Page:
Posts Tagged With: K1200LT

Florida And Back

Last Sunday I headed down on a solo trip to Florida to visit my Dad in the Daytona Beach area.  It’s a trip that’s made a couple of times a year.  The route isn’t anything spectacular as the whole idea is to get there.  As you can imagine it’s all interstate highways to get there (although we have an alternate or two) going down I-75 to I-10, around Jacksonville on I-295 (believe me, you want to go around Jacksonville and not through) and then I-95 to my destination.  See, I told you it was an interesting route.  Departure is usually early in the morning letting me (or us) arrive in the afternoon.  This trip was a little different and I left late in the morning so I’d get there in the very early evening (when I’m solo I can travel much quicker and take shorter stops).

I forget how hot south-central Georgia can be once you get south of Macon!  In southern Georgia I was motoring along in the center lane with the cruise control set just above 70 mph.  In the right lane there was an SUV pulling an open trailer and I was slowly gaining on them.  As I got closer I could see some children’s bicycles on the trailer along with what looked like some waterproof boxes.  And then I saw it.  There was a BMW R1200GSA travelling on down the road on the trailer!  I slowly pulled alongside and adjusted the cruise control to match his speed.  The driver saw me and energetically waved at me.  I waved back.  Then, I pointed to the motorcycle shaking my head and waving my finger in “no no” fashion like a parent would to a child.  He burst out laughing!  Then he shrugged his shoulders and pointed to his wife (I’m assuming) in the passenger seat, as if to say “It was her idea!”  I motioned again and she started laughing too.  It was kind of fun.  I had hoped I’d run into them at a gas stop or rest area so I could tell him something like “I was going to call 911 when I saw a BMW on a trailer because I thought it was stolen.” or “I knew Harley Davidson was coming out with 2 new models but I didn’t know they looked like an R1200GSA.”  In all fairness to this family they had Canadian license plates so it would’ve been a long family ride.  But, his wife does get major points for letting him bring the motorcycle along.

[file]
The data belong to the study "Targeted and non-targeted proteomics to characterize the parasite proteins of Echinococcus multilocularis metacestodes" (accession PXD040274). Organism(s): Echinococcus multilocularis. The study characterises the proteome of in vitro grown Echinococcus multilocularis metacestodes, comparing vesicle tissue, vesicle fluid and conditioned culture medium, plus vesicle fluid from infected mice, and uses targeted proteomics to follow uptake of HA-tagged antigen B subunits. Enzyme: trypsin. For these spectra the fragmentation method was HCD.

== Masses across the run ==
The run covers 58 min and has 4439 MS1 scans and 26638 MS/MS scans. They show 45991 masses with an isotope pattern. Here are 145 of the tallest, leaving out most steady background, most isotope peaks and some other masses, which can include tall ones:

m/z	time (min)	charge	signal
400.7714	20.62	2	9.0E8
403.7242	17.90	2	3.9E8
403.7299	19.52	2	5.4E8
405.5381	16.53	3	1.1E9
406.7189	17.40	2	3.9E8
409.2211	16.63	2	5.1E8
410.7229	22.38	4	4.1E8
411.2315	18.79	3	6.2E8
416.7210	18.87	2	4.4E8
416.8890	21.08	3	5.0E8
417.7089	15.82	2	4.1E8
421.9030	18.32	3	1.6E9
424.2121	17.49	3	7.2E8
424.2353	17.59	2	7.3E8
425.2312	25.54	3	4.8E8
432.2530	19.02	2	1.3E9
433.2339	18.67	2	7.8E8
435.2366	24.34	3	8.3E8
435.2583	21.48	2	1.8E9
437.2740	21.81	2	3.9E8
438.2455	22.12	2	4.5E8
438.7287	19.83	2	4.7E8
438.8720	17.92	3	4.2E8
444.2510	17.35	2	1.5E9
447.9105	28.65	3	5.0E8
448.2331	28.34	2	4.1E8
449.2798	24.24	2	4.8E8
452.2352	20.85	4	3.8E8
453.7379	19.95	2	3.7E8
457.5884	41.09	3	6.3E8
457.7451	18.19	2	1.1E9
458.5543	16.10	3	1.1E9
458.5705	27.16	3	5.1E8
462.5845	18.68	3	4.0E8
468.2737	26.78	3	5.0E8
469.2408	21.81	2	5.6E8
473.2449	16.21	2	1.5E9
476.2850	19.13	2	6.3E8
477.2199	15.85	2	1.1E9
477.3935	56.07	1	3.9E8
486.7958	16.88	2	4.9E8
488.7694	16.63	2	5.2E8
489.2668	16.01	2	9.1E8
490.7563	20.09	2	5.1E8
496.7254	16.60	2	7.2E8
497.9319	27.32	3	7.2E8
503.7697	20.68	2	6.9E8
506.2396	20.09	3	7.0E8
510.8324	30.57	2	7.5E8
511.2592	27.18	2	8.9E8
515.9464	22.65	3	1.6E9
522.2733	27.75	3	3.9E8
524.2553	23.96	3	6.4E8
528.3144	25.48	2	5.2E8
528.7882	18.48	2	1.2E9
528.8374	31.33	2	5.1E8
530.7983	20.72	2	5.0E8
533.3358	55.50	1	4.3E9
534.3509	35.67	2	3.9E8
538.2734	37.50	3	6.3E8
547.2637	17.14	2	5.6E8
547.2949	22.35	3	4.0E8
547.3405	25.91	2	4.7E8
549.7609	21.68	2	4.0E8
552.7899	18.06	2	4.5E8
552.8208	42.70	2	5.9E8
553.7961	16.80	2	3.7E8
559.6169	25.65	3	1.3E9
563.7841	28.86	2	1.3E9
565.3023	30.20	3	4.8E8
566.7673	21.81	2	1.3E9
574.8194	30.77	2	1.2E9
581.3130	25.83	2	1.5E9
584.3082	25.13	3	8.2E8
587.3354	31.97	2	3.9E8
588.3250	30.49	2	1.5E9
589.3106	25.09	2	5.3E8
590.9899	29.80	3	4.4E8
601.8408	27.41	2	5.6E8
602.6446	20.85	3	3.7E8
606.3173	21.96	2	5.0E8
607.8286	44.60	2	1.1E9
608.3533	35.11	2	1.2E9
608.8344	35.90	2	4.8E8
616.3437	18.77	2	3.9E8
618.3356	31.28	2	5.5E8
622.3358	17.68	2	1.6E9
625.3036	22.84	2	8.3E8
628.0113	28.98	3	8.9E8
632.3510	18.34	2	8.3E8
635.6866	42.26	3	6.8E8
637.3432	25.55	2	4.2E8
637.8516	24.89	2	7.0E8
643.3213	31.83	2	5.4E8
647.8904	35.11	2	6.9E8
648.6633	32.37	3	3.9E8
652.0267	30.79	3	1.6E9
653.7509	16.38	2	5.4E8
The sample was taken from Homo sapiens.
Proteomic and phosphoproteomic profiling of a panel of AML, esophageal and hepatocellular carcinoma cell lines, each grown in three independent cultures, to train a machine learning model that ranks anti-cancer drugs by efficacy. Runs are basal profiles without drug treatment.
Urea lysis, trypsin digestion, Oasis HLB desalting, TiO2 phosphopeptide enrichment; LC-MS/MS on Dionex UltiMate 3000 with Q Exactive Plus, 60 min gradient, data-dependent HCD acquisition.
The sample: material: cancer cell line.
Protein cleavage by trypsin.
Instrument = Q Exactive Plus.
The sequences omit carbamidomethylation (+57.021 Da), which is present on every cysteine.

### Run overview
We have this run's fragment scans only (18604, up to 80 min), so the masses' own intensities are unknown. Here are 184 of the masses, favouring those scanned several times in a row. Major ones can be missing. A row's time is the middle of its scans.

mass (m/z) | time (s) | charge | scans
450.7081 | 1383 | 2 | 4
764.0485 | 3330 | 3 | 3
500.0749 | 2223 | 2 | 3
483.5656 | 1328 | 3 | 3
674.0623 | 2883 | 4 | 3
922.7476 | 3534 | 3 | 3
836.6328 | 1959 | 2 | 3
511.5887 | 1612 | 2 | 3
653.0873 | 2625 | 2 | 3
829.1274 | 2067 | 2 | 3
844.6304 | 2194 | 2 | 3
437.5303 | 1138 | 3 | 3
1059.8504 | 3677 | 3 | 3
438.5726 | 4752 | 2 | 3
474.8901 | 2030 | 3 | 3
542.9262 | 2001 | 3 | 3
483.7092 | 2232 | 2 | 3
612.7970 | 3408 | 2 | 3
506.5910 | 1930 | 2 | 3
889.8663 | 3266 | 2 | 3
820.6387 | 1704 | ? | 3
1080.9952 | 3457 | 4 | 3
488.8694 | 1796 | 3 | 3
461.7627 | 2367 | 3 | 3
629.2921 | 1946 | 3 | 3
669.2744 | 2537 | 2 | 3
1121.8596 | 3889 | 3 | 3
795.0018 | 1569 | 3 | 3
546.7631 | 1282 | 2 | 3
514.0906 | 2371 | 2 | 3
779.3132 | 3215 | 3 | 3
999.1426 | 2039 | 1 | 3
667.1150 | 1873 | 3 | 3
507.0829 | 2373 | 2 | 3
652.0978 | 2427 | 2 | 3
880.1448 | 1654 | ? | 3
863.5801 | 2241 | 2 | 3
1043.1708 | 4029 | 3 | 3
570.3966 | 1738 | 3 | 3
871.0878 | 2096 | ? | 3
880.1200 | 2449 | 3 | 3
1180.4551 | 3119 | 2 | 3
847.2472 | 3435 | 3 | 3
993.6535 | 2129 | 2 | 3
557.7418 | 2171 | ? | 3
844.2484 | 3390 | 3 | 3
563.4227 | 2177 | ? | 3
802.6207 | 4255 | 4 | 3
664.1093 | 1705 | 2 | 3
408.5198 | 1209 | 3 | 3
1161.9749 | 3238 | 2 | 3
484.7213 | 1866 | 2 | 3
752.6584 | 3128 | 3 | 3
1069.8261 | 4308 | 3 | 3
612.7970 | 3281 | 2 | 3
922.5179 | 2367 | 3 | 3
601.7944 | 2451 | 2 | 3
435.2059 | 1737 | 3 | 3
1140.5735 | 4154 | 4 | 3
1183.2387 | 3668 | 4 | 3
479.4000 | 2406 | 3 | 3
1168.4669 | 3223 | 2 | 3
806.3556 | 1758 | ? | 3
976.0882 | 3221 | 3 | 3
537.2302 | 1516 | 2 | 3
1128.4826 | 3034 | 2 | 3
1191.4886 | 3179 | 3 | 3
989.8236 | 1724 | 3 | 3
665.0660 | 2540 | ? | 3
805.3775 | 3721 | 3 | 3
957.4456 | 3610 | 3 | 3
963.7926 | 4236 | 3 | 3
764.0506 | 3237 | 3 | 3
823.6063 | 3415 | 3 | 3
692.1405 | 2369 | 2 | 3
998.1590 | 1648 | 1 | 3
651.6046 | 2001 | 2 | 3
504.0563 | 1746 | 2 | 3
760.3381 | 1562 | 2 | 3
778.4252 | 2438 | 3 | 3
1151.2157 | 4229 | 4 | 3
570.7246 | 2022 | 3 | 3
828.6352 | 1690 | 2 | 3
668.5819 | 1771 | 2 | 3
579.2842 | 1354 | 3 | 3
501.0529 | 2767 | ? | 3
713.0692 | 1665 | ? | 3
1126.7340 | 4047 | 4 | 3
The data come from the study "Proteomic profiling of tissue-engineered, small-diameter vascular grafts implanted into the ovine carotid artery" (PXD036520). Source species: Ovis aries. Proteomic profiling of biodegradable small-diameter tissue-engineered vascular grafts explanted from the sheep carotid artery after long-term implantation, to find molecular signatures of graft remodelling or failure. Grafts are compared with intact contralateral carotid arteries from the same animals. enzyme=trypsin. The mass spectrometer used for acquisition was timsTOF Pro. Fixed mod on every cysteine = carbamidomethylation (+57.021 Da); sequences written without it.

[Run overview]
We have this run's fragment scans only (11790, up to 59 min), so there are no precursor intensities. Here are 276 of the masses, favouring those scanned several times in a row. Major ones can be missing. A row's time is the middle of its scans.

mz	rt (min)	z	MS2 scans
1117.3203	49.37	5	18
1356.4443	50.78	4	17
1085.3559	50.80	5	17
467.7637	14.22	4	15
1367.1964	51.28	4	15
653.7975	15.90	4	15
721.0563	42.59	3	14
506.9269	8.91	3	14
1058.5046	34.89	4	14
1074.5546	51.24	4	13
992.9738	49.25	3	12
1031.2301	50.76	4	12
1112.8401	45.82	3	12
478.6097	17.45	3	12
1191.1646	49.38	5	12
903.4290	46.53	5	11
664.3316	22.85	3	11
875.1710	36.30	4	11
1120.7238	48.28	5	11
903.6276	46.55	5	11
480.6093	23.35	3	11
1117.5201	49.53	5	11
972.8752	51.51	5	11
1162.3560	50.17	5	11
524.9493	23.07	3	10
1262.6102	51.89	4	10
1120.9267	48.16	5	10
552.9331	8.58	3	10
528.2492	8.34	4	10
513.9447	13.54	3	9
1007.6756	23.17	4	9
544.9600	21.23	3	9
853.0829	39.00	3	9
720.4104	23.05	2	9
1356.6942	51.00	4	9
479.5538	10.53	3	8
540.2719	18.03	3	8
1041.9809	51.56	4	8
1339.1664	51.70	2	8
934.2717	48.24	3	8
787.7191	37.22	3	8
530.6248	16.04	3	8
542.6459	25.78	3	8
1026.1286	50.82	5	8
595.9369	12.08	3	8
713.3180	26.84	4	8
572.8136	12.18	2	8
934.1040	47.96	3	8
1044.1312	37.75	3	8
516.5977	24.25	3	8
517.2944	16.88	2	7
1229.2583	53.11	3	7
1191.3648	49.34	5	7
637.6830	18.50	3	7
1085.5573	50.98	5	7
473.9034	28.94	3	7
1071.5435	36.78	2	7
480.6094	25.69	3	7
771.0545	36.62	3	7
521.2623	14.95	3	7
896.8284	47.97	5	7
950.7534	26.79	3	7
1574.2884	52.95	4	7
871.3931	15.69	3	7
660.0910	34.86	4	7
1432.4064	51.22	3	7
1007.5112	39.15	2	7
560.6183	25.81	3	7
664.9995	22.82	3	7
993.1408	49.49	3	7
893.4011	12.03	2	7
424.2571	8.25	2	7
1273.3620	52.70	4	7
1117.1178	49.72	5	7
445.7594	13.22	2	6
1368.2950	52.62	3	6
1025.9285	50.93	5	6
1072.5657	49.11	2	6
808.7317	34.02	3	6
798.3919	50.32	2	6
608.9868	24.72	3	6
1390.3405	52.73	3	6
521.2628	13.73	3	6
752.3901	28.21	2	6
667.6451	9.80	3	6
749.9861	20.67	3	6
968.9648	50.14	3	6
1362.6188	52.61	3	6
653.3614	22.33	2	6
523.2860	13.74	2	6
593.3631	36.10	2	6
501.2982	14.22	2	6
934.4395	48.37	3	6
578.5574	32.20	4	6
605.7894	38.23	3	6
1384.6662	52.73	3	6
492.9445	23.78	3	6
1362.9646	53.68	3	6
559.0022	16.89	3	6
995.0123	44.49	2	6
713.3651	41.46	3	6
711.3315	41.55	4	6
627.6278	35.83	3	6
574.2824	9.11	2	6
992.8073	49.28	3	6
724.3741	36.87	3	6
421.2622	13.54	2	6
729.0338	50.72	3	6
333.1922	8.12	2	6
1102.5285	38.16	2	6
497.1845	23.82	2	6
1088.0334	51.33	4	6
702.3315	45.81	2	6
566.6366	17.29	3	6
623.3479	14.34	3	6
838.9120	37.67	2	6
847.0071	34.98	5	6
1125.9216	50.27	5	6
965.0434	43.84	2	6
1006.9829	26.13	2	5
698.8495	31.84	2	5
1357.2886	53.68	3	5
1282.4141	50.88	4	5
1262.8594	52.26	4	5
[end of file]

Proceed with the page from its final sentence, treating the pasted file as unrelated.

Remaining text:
The rest of the trip went pretty much according to plan until I got to the Jacksonville area.  The skies ahead were darkening and I knew rain was coming.  I went ahead and stopped for my last gas stop on the way.  After gassing up I checked the weather radar and saw storms on a map that was only 2 minutes old.  But knowing the area and seeing the map I felt confident that by getting on I-295 very shortly and then heading south that I’d miss the storms.  Well Murphy’s Law took over.  It wasn’t long down the road when the bottom fell out with one of those good old-fashioned Florida summer thunderstorms. I was wearing a mesh jacket and my Tourmaster mesh pants.  Did you know that rain goes right through mesh gear just like wind does?  In no time I was soaked and there was no overpass around to duck under which to put rain gear on so I motored on.  The thunderstorm lasted only about 10 minutes and then I was riding on dry road again.  But I also found out that mesh riding gear also dries off really quick too.  I had 2 more bouts with the rain once I got on I-95.  After the second thundershower I just left the rain pants on and left the rain liner in the mesh jacket.  I did get pretty warm.  That last hour and half or so was the worst part of the trip and got me to my Dad’s much later than expected.